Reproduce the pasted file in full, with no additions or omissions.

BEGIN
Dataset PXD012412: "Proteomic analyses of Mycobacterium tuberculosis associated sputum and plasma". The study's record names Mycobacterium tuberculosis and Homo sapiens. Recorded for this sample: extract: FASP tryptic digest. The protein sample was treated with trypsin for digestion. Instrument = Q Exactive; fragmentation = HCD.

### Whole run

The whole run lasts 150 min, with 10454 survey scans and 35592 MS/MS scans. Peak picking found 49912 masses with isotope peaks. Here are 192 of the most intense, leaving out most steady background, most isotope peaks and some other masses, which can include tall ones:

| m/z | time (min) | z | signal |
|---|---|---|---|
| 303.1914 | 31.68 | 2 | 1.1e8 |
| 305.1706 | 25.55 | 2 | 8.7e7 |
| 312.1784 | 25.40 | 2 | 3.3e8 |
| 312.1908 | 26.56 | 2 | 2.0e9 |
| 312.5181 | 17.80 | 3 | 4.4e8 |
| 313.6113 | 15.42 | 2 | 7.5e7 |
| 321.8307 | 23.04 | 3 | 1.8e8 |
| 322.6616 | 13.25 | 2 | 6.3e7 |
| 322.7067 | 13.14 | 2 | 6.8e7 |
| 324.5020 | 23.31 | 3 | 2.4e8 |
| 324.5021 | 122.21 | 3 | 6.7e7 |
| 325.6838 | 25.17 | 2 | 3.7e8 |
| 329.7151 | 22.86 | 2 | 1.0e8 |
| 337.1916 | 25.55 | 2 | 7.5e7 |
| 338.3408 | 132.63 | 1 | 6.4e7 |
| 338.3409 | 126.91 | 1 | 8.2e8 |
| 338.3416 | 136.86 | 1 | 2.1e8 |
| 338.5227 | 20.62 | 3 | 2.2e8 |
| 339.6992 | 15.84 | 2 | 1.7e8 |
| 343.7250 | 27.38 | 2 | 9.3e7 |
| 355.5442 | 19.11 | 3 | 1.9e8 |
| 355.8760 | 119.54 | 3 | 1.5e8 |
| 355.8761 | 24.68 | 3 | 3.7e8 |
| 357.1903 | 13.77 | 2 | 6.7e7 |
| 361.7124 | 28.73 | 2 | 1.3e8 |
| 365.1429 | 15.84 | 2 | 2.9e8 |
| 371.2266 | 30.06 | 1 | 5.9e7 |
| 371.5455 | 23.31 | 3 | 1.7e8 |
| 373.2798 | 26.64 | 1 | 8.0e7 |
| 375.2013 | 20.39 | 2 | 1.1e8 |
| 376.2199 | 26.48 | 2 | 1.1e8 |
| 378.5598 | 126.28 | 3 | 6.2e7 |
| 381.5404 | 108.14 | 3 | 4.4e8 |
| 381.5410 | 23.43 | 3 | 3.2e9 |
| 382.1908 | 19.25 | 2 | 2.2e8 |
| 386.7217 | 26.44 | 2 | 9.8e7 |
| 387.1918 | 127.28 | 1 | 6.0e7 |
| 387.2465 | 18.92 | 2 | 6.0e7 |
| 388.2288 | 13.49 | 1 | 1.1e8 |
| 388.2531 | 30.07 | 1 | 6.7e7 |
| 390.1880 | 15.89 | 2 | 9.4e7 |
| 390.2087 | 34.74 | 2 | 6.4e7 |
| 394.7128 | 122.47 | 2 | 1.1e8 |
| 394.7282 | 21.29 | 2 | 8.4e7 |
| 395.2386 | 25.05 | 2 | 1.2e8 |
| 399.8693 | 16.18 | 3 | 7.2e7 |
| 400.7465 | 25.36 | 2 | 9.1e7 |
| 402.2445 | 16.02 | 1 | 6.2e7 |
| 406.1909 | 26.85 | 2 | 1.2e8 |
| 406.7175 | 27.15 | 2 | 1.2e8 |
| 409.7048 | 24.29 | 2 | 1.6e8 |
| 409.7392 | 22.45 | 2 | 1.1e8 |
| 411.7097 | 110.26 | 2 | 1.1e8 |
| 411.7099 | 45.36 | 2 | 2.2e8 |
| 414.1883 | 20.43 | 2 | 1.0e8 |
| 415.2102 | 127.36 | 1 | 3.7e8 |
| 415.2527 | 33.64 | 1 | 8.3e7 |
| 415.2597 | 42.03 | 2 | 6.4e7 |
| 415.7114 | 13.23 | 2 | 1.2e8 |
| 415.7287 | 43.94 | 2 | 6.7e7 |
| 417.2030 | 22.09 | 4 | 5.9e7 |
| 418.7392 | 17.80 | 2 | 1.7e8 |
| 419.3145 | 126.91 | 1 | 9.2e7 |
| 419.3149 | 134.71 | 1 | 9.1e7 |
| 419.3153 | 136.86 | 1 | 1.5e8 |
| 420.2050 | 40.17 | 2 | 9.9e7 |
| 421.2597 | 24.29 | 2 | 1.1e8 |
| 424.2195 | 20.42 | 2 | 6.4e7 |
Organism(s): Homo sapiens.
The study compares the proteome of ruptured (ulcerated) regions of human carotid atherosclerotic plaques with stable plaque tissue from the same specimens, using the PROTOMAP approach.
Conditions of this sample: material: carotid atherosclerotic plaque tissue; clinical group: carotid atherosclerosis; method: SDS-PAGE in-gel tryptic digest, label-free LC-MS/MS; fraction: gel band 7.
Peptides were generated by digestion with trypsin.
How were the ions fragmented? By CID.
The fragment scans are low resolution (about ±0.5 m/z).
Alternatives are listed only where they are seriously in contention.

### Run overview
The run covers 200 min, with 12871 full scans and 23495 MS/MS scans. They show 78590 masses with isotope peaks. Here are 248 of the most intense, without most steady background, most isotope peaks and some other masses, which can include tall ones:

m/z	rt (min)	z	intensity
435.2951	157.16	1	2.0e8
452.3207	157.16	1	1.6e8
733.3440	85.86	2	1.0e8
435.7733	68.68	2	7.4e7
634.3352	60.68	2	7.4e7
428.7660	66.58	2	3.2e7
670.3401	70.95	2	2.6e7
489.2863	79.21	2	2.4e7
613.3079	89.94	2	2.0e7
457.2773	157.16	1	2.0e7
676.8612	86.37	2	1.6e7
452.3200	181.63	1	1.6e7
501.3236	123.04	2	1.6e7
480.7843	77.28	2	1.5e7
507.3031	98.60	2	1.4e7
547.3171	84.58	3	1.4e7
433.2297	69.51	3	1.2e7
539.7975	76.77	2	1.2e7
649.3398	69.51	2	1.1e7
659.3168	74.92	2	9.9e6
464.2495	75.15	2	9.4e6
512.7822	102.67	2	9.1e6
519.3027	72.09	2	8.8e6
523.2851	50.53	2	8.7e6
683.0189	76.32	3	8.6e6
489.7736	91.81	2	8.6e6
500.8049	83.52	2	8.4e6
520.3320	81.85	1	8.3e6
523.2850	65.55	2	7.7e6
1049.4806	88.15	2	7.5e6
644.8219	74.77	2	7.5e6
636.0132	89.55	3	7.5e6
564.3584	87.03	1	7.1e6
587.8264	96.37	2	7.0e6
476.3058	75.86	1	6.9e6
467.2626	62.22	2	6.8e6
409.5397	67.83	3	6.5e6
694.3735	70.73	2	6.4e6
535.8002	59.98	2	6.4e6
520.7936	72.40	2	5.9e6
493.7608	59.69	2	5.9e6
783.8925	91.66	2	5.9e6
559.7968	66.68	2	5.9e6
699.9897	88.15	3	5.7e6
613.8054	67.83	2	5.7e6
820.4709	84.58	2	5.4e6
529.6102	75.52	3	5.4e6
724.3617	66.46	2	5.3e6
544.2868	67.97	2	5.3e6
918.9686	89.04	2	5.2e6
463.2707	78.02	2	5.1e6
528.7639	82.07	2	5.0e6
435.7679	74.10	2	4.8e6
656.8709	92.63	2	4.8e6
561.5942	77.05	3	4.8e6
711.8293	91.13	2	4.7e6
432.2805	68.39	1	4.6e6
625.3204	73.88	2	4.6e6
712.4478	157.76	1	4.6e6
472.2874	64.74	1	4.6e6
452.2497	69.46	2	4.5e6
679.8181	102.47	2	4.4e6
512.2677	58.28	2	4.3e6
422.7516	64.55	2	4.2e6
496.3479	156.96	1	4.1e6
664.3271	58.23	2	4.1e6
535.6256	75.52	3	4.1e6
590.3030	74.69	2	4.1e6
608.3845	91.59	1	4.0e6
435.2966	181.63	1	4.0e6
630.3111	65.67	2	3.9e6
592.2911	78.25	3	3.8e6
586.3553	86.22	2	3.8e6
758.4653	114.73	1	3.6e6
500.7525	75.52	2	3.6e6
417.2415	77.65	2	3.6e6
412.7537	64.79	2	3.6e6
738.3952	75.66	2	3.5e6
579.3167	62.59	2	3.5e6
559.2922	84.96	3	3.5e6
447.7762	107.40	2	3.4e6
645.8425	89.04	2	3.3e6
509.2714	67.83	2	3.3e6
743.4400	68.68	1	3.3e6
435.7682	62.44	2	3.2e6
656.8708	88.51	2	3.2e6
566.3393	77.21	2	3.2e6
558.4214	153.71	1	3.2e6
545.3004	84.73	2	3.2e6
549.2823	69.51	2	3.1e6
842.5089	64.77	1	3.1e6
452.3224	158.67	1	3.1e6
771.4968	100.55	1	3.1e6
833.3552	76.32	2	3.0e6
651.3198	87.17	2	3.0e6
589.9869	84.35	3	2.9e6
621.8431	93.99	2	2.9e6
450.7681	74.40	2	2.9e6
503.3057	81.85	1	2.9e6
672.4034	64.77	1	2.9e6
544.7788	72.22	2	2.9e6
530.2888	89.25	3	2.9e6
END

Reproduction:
Dataset PXD012412: "Proteomic analyses of Mycobacterium tuberculosis associated sputum and plasma". The study's record names Mycobacterium tuberculosis and Homo sapiens. Recorded for this sample: extract: FASP tryptic digest. The protein sample was treated with trypsin for digestion. Instrument = Q Exactive; fragmentation = HCD.

### Whole run

The whole run lasts 150 min, with 10454 survey scans and 35592 MS/MS scans. Peak picking found 49912 masses with isotope peaks. Here are 192 of the most intense, leaving out most steady background, most isotope peaks and some other masses, which can include tall ones:

| m/z | time (min) | z | signal |
|---|---|---|---|
| 303.1914 | 31.68 | 2 | 1.1e8 |
| 305.1706 | 25.55 | 2 | 8.7e7 |
| 312.1784 | 25.40 | 2 | 3.3e8 |
| 312.1908 | 26.56 | 2 | 2.0e9 |
| 312.5181 | 17.80 | 3 | 4.4e8 |
| 313.6113 | 15.42 | 2 | 7.5e7 |
| 321.8307 | 23.04 | 3 | 1.8e8 |
| 322.6616 | 13.25 | 2 | 6.3e7 |
| 322.7067 | 13.14 | 2 | 6.8e7 |
| 324.5020 | 23.31 | 3 | 2.4e8 |
| 324.5021 | 122.21 | 3 | 6.7e7 |
| 325.6838 | 25.17 | 2 | 3.7e8 |
| 329.7151 | 22.86 | 2 | 1.0e8 |
| 337.1916 | 25.55 | 2 | 7.5e7 |
| 338.3408 | 132.63 | 1 | 6.4e7 |
| 338.3409 | 126.91 | 1 | 8.2e8 |
| 338.3416 | 136.86 | 1 | 2.1e8 |
| 338.5227 | 20.62 | 3 | 2.2e8 |
| 339.6992 | 15.84 | 2 | 1.7e8 |
| 343.7250 | 27.38 | 2 | 9.3e7 |
| 355.5442 | 19.11 | 3 | 1.9e8 |
| 355.8760 | 119.54 | 3 | 1.5e8 |
| 355.8761 | 24.68 | 3 | 3.7e8 |
| 357.1903 | 13.77 | 2 | 6.7e7 |
| 361.7124 | 28.73 | 2 | 1.3e8 |
| 365.1429 | 15.84 | 2 | 2.9e8 |
| 371.2266 | 30.06 | 1 | 5.9e7 |
| 371.5455 | 23.31 | 3 | 1.7e8 |
| 373.2798 | 26.64 | 1 | 8.0e7 |
| 375.2013 | 20.39 | 2 | 1.1e8 |
| 376.2199 | 26.48 | 2 | 1.1e8 |
| 378.5598 | 126.28 | 3 | 6.2e7 |
| 381.5404 | 108.14 | 3 | 4.4e8 |
| 381.5410 | 23.43 | 3 | 3.2e9 |
| 382.1908 | 19.25 | 2 | 2.2e8 |
| 386.7217 | 26.44 | 2 | 9.8e7 |
| 387.1918 | 127.28 | 1 | 6.0e7 |
| 387.2465 | 18.92 | 2 | 6.0e7 |
| 388.2288 | 13.49 | 1 | 1.1e8 |
| 388.2531 | 30.07 | 1 | 6.7e7 |
| 390.1880 | 15.89 | 2 | 9.4e7 |
| 390.2087 | 34.74 | 2 | 6.4e7 |
| 394.7128 | 122.47 | 2 | 1.1e8 |
| 394.7282 | 21.29 | 2 | 8.4e7 |
| 395.2386 | 25.05 | 2 | 1.2e8 |
| 399.8693 | 16.18 | 3 | 7.2e7 |
| 400.7465 | 25.36 | 2 | 9.1e7 |
| 402.2445 | 16.02 | 1 | 6.2e7 |
| 406.1909 | 26.85 | 2 | 1.2e8 |
| 406.7175 | 27.15 | 2 | 1.2e8 |
| 409.7048 | 24.29 | 2 | 1.6e8 |
| 409.7392 | 22.45 | 2 | 1.1e8 |
| 411.7097 | 110.26 | 2 | 1.1e8 |
| 411.7099 | 45.36 | 2 | 2.2e8 |
| 414.1883 | 20.43 | 2 | 1.0e8 |
| 415.2102 | 127.36 | 1 | 3.7e8 |
| 415.2527 | 33.64 | 1 | 8.3e7 |
| 415.2597 | 42.03 | 2 | 6.4e7 |
| 415.7114 | 13.23 | 2 | 1.2e8 |
| 415.7287 | 43.94 | 2 | 6.7e7 |
| 417.2030 | 22.09 | 4 | 5.9e7 |
| 418.7392 | 17.80 | 2 | 1.7e8 |
| 419.3145 | 126.91 | 1 | 9.2e7 |
| 419.3149 | 134.71 | 1 | 9.1e7 |
| 419.3153 | 136.86 | 1 | 1.5e8 |
| 420.2050 | 40.17 | 2 | 9.9e7 |
| 421.2597 | 24.29 | 2 | 1.1e8 |
| 424.2195 | 20.42 | 2 | 6.4e7 |
Organism(s): Homo sapiens.
The study compares the proteome of ruptured (ulcerated) regions of human carotid atherosclerotic plaques with stable plaque tissue from the same specimens, using the PROTOMAP approach.
Conditions of this sample: material: carotid atherosclerotic plaque tissue; clinical group: carotid atherosclerosis; method: SDS-PAGE in-gel tryptic digest, label-free LC-MS/MS; fraction: gel band 7.
Peptides were generated by digestion with trypsin.
How were the ions fragmented? By CID.
The fragment scans are low resolution (about ±0.5 m/z).
Alternatives are listed only where they are seriously in contention.

### Run overview
The run covers 200 min, with 12871 full scans and 23495 MS/MS scans. They show 78590 masses with isotope peaks. Here are 248 of the most intense, without most steady background, most isotope peaks and some other masses, which can include tall ones:

m/z	rt (min)	z	intensity
435.2951	157.16	1	2.0e8
452.3207	157.16	1	1.6e8
733.3440	85.86	2	1.0e8
435.7733	68.68	2	7.4e7
634.3352	60.68	2	7.4e7
428.7660	66.58	2	3.2e7
670.3401	70.95	2	2.6e7
489.2863	79.21	2	2.4e7
613.3079	89.94	2	2.0e7
457.2773	157.16	1	2.0e7
676.8612	86.37	2	1.6e7
452.3200	181.63	1	1.6e7
501.3236	123.04	2	1.6e7
480.7843	77.28	2	1.5e7
507.3031	98.60	2	1.4e7
547.3171	84.58	3	1.4e7
433.2297	69.51	3	1.2e7
539.7975	76.77	2	1.2e7
649.3398	69.51	2	1.1e7
659.3168	74.92	2	9.9e6
464.2495	75.15	2	9.4e6
512.7822	102.67	2	9.1e6
519.3027	72.09	2	8.8e6
523.2851	50.53	2	8.7e6
683.0189	76.32	3	8.6e6
489.7736	91.81	2	8.6e6
500.8049	83.52	2	8.4e6
520.3320	81.85	1	8.3e6
523.2850	65.55	2	7.7e6
1049.4806	88.15	2	7.5e6
644.8219	74.77	2	7.5e6
636.0132	89.55	3	7.5e6
564.3584	87.03	1	7.1e6
587.8264	96.37	2	7.0e6
476.3058	75.86	1	6.9e6
467.2626	62.22	2	6.8e6
409.5397	67.83	3	6.5e6
694.3735	70.73	2	6.4e6
535.8002	59.98	2	6.4e6
520.7936	72.40	2	5.9e6
493.7608	59.69	2	5.9e6
783.8925	91.66	2	5.9e6
559.7968	66.68	2	5.9e6
699.9897	88.15	3	5.7e6
613.8054	67.83	2	5.7e6
820.4709	84.58	2	5.4e6
529.6102	75.52	3	5.4e6
724.3617	66.46	2	5.3e6
544.2868	67.97	2	5.3e6
918.9686	89.04	2	5.2e6
463.2707	78.02	2	5.1e6
528.7639	82.07	2	5.0e6
435.7679	74.10	2	4.8e6
656.8709	92.63	2	4.8e6
561.5942	77.05	3	4.8e6
711.8293	91.13	2	4.7e6
432.2805	68.39	1	4.6e6
625.3204	73.88	2	4.6e6
712.4478	157.76	1	4.6e6
472.2874	64.74	1	4.6e6
452.2497	69.46	2	4.5e6
679.8181	102.47	2	4.4e6
512.2677	58.28	2	4.3e6
422.7516	64.55	2	4.2e6
496.3479	156.96	1	4.1e6
664.3271	58.23	2	4.1e6
535.6256	75.52	3	4.1e6
590.3030	74.69	2	4.1e6
608.3845	91.59	1	4.0e6
435.2966	181.63	1	4.0e6
630.3111	65.67	2	3.9e6
592.2911	78.25	3	3.8e6
586.3553	86.22	2	3.8e6
758.4653	114.73	1	3.6e6
500.7525	75.52	2	3.6e6
417.2415	77.65	2	3.6e6
412.7537	64.79	2	3.6e6
738.3952	75.66	2	3.5e6
579.3167	62.59	2	3.5e6
559.2922	84.96	3	3.5e6
447.7762	107.40	2	3.4e6
645.8425	89.04	2	3.3e6
509.2714	67.83	2	3.3e6
743.4400	68.68	1	3.3e6
435.7682	62.44	2	3.2e6
656.8708	88.51	2	3.2e6
566.3393	77.21	2	3.2e6
558.4214	153.71	1	3.2e6
545.3004	84.73	2	3.2e6
549.2823	69.51	2	3.1e6
842.5089	64.77	1	3.1e6
452.3224	158.67	1	3.1e6
771.4968	100.55	1	3.1e6
833.3552	76.32	2	3.0e6
651.3198	87.17	2	3.0e6
589.9869	84.35	3	2.9e6
621.8431	93.99	2	2.9e6
450.7681	74.40	2	2.9e6
503.3057	81.85	1	2.9e6
672.4034	64.77	1	2.9e6
544.7788	72.22	2	2.9e6
530.2888	89.25	3	2.9e6